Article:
It is now even permitted for reporters to add the context that was sorely lacking from so many pieces about masking and schools and children over the past two years—namely, as Leonhardt notes, that “for young children, who are not yet eligible for the vaccine, Covid is overwhelmingly mild, similar in severity to the flu.”
If you had posted something to that effect on social media just a year ago, you risked being banned from platforms such as Twitter. When parents protested before school boards in places such as Virginia against continued mask mandates for school children, they were labeled domestic terrorists and threatened with investigation from the Department of Justice. Now here comes the New York Times casually stating the same thing as if this has just now become newsworthy.
Those in positions of power in the mainstream media refused to listen to critical voices, including medical professionals who warned them of the dangers.
And happy that President Donald Trump was defeated for reelection, they failed to hold Joe Biden to account when it became clear that he came into office beholden to the teachers’ unions, who wanted to extend school closures long past the point of any even remotely defensible public health argument. As a result, media downplayed or ignored evidence that Joe Biden’s people at the Centers for Disease Control allowed the unions to dictate policies, including extending school closures and harmful masking, social distancing, and quarantine policies that had made the education of America’s young all but impossible.
As Alex Gutentag wrote recently in Tablet about the role the medical and public health establishments played in promoting these harmful policies: “To many doctors and scientists, the damage to kids caused by Covid-19 panic was neither inevitable nor surprising. Rather, it was the result of the public health establishment’s conscious choice to eschew rational cost-benefit analysis in favor of pet cultural theories and political gamesmanship.”
Physicians and public health professionals who challenged the dominant narrative were attacked as right-wing conspiracy theorists. “What happened to the United States’ kids was not the result of an innocent mistake,” Gutentag notes. “It was the product of a concerted campaign of censorship and demonization of dissenting voices in support of premises that turned out to be wildly harmful to children.”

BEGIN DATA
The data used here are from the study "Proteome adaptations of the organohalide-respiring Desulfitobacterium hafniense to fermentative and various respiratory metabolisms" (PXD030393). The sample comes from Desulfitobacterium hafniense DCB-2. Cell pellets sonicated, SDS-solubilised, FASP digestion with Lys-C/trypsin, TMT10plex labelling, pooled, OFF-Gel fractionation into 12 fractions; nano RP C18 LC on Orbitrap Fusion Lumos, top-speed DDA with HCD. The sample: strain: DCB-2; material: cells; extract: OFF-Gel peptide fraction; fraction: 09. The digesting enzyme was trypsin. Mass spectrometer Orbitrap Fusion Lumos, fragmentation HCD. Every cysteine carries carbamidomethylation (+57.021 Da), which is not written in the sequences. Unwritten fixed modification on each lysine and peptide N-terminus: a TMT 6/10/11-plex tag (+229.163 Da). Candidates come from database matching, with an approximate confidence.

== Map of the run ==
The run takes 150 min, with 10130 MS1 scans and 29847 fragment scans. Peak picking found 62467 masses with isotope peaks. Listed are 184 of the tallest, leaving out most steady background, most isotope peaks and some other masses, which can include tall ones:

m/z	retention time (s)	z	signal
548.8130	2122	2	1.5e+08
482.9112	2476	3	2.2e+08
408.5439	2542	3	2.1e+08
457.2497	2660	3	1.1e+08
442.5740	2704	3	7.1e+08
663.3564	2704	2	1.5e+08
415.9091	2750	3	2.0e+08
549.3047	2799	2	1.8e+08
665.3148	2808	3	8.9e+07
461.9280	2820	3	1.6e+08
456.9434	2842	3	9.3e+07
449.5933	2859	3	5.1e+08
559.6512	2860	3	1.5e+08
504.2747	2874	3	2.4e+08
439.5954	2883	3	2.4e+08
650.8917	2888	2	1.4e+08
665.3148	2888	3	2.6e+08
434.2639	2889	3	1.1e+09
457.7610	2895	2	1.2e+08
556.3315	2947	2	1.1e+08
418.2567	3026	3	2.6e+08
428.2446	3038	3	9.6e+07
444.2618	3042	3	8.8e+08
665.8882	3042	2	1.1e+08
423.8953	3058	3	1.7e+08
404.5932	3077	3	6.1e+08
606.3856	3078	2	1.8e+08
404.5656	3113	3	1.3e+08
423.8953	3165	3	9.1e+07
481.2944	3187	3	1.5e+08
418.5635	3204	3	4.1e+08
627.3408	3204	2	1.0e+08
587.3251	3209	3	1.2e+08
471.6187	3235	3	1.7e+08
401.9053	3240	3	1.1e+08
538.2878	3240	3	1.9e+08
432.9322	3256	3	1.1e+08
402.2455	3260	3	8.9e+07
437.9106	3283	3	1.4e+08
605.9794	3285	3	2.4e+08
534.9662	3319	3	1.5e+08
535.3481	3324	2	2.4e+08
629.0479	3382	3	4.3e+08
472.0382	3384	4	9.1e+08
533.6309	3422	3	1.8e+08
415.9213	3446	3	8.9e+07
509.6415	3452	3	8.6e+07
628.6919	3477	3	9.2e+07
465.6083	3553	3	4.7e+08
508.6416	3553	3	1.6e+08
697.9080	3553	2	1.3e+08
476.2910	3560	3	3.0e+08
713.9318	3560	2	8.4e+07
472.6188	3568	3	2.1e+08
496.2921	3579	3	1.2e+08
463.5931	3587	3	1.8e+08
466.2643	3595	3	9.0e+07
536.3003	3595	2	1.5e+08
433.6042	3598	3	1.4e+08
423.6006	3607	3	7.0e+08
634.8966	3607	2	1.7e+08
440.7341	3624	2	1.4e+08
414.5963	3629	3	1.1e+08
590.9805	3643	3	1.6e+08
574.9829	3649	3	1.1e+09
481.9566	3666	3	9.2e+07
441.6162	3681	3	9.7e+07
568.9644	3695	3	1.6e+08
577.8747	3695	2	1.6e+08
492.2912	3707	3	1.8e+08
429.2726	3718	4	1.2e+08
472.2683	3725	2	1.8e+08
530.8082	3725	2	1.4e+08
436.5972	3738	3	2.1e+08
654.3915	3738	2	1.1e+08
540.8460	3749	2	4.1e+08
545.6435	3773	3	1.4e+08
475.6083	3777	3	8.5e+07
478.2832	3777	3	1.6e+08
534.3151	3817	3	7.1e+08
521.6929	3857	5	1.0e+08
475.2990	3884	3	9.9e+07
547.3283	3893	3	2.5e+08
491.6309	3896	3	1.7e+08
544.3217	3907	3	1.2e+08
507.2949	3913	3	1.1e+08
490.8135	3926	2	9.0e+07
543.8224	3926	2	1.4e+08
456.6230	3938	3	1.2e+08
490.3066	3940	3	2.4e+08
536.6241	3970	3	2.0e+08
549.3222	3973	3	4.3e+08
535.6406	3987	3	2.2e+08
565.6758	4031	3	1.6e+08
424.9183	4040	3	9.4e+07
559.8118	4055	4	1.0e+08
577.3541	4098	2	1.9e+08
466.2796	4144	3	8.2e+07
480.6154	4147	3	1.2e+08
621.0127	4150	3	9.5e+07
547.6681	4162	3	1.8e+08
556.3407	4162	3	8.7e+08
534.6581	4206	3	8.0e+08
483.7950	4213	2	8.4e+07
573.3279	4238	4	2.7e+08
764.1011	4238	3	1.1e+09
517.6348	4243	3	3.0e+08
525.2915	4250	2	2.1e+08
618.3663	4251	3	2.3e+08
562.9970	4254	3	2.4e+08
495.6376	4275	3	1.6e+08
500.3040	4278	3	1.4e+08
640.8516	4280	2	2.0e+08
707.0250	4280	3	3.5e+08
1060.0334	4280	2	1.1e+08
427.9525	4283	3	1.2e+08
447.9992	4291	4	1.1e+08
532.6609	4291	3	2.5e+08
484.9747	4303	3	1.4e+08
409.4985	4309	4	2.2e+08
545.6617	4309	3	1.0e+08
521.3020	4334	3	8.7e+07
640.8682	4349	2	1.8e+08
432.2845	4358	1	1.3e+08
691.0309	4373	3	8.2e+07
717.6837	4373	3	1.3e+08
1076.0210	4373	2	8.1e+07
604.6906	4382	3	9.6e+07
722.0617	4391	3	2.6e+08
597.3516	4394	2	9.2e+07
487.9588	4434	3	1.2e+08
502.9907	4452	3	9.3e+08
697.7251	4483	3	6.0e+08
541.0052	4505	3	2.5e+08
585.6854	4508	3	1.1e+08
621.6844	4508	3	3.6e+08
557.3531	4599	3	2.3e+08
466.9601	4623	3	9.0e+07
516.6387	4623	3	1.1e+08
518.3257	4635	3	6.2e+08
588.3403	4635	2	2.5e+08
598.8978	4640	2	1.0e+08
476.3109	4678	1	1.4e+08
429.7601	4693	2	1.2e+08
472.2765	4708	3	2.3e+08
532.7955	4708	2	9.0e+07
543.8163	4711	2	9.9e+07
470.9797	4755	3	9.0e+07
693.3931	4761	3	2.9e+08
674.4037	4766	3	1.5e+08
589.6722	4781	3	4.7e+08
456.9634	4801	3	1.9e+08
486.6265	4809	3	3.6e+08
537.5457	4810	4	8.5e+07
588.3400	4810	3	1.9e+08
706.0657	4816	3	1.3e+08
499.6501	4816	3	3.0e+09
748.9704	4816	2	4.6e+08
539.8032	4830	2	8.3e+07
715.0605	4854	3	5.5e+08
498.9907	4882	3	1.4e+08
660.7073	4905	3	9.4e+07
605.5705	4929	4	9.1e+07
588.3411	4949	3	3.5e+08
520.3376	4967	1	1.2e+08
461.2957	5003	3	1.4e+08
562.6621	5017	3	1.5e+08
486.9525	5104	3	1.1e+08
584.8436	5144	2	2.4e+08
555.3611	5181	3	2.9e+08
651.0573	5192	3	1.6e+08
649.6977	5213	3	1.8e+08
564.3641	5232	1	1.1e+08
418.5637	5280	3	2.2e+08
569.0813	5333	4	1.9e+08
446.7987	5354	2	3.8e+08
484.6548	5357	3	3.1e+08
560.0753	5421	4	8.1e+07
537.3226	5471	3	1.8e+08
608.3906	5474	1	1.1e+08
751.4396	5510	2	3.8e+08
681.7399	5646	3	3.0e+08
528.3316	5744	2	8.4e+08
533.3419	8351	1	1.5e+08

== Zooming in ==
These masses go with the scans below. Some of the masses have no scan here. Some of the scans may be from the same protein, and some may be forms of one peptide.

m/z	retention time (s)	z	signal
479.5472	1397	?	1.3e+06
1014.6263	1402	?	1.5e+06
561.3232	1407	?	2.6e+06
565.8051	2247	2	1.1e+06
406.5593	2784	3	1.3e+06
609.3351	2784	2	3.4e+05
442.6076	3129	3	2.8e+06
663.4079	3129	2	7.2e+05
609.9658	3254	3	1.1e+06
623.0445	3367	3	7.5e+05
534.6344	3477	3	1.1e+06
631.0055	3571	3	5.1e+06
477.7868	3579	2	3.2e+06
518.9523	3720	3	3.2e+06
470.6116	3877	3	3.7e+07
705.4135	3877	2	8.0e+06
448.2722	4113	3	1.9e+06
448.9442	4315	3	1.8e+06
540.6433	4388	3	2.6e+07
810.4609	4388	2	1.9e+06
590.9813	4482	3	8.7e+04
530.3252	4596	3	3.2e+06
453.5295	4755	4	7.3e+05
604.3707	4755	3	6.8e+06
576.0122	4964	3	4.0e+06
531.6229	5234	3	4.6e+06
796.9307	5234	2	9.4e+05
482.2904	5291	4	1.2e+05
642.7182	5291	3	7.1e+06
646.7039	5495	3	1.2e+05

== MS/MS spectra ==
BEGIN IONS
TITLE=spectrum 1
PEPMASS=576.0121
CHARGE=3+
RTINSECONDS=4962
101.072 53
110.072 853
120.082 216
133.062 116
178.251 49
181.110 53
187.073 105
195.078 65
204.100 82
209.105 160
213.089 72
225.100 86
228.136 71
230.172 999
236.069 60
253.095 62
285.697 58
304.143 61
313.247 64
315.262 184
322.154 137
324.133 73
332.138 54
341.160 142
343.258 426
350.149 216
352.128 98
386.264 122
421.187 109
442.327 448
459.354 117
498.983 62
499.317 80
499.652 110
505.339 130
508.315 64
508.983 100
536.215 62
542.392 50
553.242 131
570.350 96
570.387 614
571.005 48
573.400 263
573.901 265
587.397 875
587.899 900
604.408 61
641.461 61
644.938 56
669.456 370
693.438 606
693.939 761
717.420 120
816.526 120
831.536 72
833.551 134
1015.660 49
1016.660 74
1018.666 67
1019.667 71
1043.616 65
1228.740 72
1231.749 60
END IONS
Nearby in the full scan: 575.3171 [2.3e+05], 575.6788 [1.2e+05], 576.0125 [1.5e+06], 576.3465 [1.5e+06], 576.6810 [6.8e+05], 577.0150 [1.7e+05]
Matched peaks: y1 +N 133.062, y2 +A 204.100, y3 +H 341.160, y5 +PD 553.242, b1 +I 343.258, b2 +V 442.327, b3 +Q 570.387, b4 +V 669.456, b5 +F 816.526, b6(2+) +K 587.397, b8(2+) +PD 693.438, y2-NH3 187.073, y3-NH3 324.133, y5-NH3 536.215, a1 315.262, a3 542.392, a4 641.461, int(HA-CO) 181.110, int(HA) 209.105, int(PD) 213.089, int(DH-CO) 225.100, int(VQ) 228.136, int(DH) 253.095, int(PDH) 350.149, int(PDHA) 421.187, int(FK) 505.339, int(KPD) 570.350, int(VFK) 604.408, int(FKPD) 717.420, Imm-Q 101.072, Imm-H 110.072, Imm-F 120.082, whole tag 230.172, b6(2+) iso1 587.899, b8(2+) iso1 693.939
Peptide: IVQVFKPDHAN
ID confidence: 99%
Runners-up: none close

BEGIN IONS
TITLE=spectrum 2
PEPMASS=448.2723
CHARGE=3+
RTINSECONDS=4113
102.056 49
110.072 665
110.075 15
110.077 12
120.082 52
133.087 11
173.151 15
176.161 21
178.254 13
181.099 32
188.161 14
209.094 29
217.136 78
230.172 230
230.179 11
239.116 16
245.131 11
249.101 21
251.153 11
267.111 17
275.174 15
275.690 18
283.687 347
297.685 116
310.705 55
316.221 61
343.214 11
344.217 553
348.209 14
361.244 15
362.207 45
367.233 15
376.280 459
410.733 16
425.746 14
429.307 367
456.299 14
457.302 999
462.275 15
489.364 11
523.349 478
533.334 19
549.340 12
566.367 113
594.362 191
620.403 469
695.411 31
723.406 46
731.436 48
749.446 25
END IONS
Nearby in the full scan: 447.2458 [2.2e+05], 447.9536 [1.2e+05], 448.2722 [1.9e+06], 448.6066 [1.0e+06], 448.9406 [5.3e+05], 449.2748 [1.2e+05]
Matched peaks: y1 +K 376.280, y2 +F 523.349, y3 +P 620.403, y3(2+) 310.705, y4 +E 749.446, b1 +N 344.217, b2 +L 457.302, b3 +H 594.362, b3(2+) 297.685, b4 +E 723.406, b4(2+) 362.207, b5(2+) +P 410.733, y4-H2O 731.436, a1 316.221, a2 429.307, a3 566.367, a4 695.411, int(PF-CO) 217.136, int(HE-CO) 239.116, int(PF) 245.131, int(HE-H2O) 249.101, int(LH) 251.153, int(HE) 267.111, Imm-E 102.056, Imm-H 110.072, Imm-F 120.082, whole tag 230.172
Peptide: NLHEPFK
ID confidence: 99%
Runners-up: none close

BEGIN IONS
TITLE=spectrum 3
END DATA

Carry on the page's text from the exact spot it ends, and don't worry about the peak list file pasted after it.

And it didn’t matter that the reasons they cited had nothing to do with science. Recall that Cecily Myart-Cruz, the head of the Los Angeles teachers’ union, claimed that reopening schools was “a recipe for propagating structural racism,” or as the Chicago Teachers Union tweeted, “the push to reopen schools is rooted in sexism, racism, and misogyny.”
They could not have done any of this without the assistance of a mass-media establishment that pushed that narrative. But the recent spate of mainstream pieces stating what many non-mainstream sources have been writing about for years does not have the tone of a reckoning. Instead, they sound like an effort to memory-hole the knowingly false narrative that they propagated. As one physician told Tablet, the media’s recent “discovery” of the harm that school closures inflicted is “the height of gaslighting.”
It was not Covid but the poor policymaking decisions of those in power that led to these ill effects. Prestige media refused to do its job and question those decisions, while also attacking the medical professionals and politicians who did. It failed to subject to any serious critical scrutiny the public health bureaucrats whose claims conflicted with the evidence before parents’ eyes. And it turned a blind eye to the manipulations of political interest groups such as the teachers’ unions.
The media that claim to hold the powerful accountable instead chose to aid and abet those in power by promoting narratives that suited their own ideological assumptions, including the assumption that liberal technocrats, public health bureaucrats, Democrats, and teachers’ unions knew better than anyone else what was best for America’s children.
The evidence is now in.
Where’s the mea culpa?